Tesco Plans to Open Three U.S. Stores per Week: Report

LONDON -- A Tesco executive recently sat down with a number of British publications to reveal more information about the company’s Fresh & Easy Neighborhood Markets venture, reported Convenience Store News. Among the information revealed were plans to open one Fresh & Easy store every two and a half days -- about three per week.

In the Sunday Telegraph, Tim Mason, the chief executive of Tesco USA, explained that the U.S. entry, 25 years in the making, is an attempt to become a truly global player. Mason -- the son-in-law of Tesco's former chairman Lord McLaurin -- is widely seen as a possible successor to Tesco chief Sir Terry Leahy. For Mason, the United States represents the biggest job interview in the world.

Sir Terry Leahy, Tesco's chief executive, believes its U.S. business could be as big as its U.K. one. At present Tesco's U.K. sales are 35.6 billion pounds, according to the report.

Of the 50 stores expected to open between the launch in late fall and February, 30 will be located in Phoenix and 14 in Las Vegas, according to the report. Initially, the chain will be limited to California, Arizona, and Nevada, although it's rumored it will be national.

In the medium term, 500 stores could be opened. While sales targets are not known, the division is expected to break even by the end of the second full year of operation.

"It is potentially of massive significance, as it positions Tesco for the 21st century, not the 20th century, and it is massively important for America and Americans," Mason told the Telegraph. "If we aresuccessful, it will consolidate Tesco's position as in international retailer. If it is not successful, it will be deeply embarrassing for me, but the business will be okay."

An interesting point Mason makes is the difference between the U.K. version of convenience stores vs. the U.S. variety. Tesco feels it has found a void in the U.S. market, where it will fill with its “convenience stores” -- described as small shops selling a wide range of fresh groceries -- that differ from the c-stores of the United States, which are described as having "beer, chips, cigarettes and gas, and they are not particularly welcomed by the community," said Mason.

While the venture is not a c-store, it is surely not a drug store either, said Mason. "America needs another drug store chain like Custer needed more Indians," he said.

The Fresh & Easy chain will offer high-quality healthy food, half of which will be the company’s private label goods, which feature no trans-fats, artificial colors, or flavors.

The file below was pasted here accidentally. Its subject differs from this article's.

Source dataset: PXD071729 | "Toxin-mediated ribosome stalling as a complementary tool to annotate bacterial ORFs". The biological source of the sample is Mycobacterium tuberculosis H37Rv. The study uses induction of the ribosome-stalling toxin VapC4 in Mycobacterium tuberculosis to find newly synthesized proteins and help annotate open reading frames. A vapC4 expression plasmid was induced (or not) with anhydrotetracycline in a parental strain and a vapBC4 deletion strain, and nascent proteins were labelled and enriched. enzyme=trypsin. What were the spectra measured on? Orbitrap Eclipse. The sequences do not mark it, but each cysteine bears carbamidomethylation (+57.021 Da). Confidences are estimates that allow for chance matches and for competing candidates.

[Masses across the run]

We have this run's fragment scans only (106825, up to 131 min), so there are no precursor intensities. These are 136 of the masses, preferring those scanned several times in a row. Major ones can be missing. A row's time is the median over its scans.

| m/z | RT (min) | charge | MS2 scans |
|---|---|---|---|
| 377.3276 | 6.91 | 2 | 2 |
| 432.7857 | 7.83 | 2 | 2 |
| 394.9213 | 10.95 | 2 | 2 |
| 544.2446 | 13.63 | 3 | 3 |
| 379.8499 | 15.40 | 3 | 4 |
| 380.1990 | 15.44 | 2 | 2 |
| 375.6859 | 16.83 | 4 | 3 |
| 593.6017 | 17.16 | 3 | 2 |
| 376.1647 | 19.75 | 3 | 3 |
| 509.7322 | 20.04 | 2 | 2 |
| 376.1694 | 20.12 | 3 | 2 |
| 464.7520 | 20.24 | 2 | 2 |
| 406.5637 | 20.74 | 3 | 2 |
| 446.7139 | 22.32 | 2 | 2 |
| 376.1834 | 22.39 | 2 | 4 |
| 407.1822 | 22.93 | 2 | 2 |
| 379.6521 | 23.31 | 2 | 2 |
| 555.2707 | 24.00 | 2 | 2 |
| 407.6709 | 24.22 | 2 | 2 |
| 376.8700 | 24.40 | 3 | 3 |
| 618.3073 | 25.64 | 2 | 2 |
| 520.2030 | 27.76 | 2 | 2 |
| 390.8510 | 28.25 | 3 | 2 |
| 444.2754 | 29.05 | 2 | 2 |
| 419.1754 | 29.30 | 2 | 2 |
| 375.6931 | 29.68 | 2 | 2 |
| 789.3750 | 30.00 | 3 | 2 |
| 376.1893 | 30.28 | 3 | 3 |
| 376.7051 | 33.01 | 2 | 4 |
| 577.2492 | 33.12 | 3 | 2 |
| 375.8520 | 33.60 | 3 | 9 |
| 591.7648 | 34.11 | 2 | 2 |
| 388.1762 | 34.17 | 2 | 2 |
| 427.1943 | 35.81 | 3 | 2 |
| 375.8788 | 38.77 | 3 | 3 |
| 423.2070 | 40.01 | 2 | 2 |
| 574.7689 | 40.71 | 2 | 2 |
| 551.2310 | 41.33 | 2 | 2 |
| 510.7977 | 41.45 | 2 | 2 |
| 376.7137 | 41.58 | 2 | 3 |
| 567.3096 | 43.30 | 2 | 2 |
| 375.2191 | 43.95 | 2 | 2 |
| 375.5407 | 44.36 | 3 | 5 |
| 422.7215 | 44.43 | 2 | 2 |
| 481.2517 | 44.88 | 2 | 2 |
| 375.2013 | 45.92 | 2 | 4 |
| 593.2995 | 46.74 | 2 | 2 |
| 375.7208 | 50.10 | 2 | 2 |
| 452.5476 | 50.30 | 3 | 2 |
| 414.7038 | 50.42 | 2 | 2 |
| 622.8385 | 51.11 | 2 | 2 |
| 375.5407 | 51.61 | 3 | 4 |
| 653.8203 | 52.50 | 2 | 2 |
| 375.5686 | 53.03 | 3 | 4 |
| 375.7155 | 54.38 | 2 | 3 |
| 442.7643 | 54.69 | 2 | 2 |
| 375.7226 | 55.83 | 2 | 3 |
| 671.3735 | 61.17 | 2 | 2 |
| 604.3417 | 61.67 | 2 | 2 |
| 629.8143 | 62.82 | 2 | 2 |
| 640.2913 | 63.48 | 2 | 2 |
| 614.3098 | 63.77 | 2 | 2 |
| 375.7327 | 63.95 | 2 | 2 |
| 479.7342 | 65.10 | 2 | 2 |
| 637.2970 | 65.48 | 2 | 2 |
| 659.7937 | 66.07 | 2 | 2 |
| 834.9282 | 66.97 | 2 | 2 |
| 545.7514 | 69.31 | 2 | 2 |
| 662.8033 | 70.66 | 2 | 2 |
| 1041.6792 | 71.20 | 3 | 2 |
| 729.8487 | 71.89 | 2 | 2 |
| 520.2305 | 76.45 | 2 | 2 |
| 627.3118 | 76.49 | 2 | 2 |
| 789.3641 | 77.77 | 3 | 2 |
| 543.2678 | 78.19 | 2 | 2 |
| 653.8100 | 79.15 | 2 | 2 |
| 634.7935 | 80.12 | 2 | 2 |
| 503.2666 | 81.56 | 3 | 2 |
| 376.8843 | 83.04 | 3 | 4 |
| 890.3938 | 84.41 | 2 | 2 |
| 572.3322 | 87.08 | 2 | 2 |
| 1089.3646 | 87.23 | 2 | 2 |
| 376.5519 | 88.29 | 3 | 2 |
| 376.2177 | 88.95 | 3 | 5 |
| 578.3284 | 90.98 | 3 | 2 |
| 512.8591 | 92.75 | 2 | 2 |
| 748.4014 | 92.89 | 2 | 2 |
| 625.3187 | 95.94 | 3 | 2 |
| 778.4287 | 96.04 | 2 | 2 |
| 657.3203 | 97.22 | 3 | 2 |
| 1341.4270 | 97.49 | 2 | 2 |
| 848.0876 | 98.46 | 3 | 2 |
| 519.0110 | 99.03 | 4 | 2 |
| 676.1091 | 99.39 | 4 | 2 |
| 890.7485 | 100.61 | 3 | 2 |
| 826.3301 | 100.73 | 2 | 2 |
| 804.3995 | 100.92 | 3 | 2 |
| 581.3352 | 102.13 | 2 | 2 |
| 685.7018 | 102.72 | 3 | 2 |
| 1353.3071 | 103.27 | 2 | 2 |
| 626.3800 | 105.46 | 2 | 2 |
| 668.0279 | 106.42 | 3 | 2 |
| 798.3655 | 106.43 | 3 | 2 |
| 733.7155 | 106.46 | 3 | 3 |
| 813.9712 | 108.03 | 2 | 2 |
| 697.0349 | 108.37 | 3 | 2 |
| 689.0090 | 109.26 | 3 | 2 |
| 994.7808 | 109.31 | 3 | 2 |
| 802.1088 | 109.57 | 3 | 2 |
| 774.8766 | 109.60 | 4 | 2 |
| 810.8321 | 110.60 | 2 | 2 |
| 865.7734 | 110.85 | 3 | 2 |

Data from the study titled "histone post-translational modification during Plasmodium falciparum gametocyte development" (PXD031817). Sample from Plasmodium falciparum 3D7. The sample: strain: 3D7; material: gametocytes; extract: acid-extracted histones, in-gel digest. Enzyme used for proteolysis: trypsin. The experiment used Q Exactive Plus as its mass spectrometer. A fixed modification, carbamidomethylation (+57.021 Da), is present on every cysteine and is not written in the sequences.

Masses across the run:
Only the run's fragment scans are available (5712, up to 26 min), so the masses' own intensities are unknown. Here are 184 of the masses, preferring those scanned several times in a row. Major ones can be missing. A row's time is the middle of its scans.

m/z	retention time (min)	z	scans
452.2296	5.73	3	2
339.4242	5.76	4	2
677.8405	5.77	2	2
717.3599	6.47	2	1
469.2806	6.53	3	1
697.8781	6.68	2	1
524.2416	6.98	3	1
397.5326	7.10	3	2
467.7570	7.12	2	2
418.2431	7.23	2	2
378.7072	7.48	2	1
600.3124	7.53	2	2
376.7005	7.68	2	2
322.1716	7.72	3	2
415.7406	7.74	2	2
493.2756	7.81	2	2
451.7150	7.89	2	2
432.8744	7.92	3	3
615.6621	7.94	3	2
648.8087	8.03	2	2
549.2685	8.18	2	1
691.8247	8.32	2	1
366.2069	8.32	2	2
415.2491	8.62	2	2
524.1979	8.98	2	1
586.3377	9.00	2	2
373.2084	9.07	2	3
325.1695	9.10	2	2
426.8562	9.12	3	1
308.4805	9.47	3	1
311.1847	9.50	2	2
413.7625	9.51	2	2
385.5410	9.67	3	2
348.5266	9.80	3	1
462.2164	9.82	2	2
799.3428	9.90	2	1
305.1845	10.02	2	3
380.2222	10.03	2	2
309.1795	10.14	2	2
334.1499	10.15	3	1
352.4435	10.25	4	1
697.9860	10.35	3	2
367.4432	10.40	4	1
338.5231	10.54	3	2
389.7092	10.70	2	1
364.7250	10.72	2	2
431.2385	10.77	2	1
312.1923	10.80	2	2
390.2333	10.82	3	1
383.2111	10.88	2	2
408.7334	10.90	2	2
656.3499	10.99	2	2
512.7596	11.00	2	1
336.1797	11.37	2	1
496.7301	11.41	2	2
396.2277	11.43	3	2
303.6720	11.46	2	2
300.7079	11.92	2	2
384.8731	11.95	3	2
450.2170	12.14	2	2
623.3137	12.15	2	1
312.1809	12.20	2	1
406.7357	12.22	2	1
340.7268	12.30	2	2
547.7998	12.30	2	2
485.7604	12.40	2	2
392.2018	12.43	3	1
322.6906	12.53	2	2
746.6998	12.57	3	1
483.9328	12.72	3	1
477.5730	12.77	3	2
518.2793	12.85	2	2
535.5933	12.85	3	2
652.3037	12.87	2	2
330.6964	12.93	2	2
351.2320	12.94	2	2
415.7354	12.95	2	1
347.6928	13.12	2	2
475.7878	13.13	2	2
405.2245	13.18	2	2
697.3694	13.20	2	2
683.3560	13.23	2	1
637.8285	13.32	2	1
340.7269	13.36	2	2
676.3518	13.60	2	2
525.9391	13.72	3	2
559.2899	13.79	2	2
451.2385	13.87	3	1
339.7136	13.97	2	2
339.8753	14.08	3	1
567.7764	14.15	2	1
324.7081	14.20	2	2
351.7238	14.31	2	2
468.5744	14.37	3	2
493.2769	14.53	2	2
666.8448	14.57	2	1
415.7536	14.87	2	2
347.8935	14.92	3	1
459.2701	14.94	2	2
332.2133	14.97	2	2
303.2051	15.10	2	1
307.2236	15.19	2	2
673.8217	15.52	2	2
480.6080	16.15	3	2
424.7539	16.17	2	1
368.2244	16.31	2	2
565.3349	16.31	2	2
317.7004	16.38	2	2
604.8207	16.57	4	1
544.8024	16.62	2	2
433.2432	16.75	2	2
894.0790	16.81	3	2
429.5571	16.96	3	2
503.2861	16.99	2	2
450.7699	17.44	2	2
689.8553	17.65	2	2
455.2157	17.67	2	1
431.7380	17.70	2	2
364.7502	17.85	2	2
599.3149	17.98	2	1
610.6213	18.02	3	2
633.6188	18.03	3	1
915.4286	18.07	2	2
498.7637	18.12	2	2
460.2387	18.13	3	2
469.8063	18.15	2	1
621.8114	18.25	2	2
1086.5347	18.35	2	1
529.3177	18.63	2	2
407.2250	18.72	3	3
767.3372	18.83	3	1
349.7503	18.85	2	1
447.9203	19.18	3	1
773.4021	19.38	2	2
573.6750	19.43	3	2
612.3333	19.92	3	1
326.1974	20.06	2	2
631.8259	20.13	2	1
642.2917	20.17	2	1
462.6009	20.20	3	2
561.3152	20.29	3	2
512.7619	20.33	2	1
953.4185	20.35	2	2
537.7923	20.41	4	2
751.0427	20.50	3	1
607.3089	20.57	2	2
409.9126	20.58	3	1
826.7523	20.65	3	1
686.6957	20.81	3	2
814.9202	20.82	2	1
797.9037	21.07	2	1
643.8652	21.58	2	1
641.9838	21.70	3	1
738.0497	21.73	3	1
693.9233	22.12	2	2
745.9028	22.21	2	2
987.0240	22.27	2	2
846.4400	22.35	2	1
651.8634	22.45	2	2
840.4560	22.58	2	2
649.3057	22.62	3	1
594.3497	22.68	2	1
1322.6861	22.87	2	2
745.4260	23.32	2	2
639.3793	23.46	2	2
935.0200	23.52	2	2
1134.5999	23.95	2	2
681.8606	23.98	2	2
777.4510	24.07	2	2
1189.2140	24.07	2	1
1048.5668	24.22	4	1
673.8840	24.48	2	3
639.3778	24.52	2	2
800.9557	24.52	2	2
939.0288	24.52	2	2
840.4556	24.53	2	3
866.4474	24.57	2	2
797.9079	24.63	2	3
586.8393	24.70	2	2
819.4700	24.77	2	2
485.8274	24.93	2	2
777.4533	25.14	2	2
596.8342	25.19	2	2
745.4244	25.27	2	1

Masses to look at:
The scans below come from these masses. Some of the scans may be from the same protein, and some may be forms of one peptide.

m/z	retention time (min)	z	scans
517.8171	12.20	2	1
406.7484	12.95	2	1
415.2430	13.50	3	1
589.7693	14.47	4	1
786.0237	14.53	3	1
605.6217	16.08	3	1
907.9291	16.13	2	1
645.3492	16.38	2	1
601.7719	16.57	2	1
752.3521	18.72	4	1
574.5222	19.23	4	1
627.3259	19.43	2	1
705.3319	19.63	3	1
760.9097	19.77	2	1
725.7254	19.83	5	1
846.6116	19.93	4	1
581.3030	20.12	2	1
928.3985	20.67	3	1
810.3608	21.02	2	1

"American customers want food that is less mucked about with, less processed. They are desperately keen to feed their children better than they do. They are concerned about their kids and the fact that they are getting obese and they can't control it," said Mason.

At Tesco’s El Segundo, Calif. head office, 150 employees are working to launch the concept. Mason is the only board member in the company’s history to lead an overseas expansion. With him is Tony Eggs, who ran Tesco's property department in the United Kingdom and is fulfilling the same role in the United States, according to the report.

"There is a feeling we are at the beginning of something big. Every one sits within 20 feet of my office," Mason said. New employees are inducted with a "Magic Monday." Every Tuesday all staff gather in the "village square-type" center of the office and Mason updates them on developments, the report said.

"If you're the boss who doesn't make it a fun place to work, then it is a dereliction of duty," noted Mason.

But the chain will not enter the U.S. without some challenges. The company has yet to decide if it will recognize unions, although it will recognize employees' right to join a union.

And U.S. unions are responding. The United Food and Commercial Workers
(UFCW) union said it would stall the chain's debut with mass picketing if Tesco does not talk with them, reported the Observer.

"The market Tesco is entering is very heavily unionized," UFCW spokeswoman Jill Cashen told the paper. "It is in its financial best interests to enter into a union relationship. We have in the past successfully mobilized our community to turn business away from companies who are not offering union representation to employees."

Analysts expect the company to mimic nonunionized competitors such as Whole Foods and Wal-Mart. The company also promised to pay employees better than Wal-Mart, according to the report.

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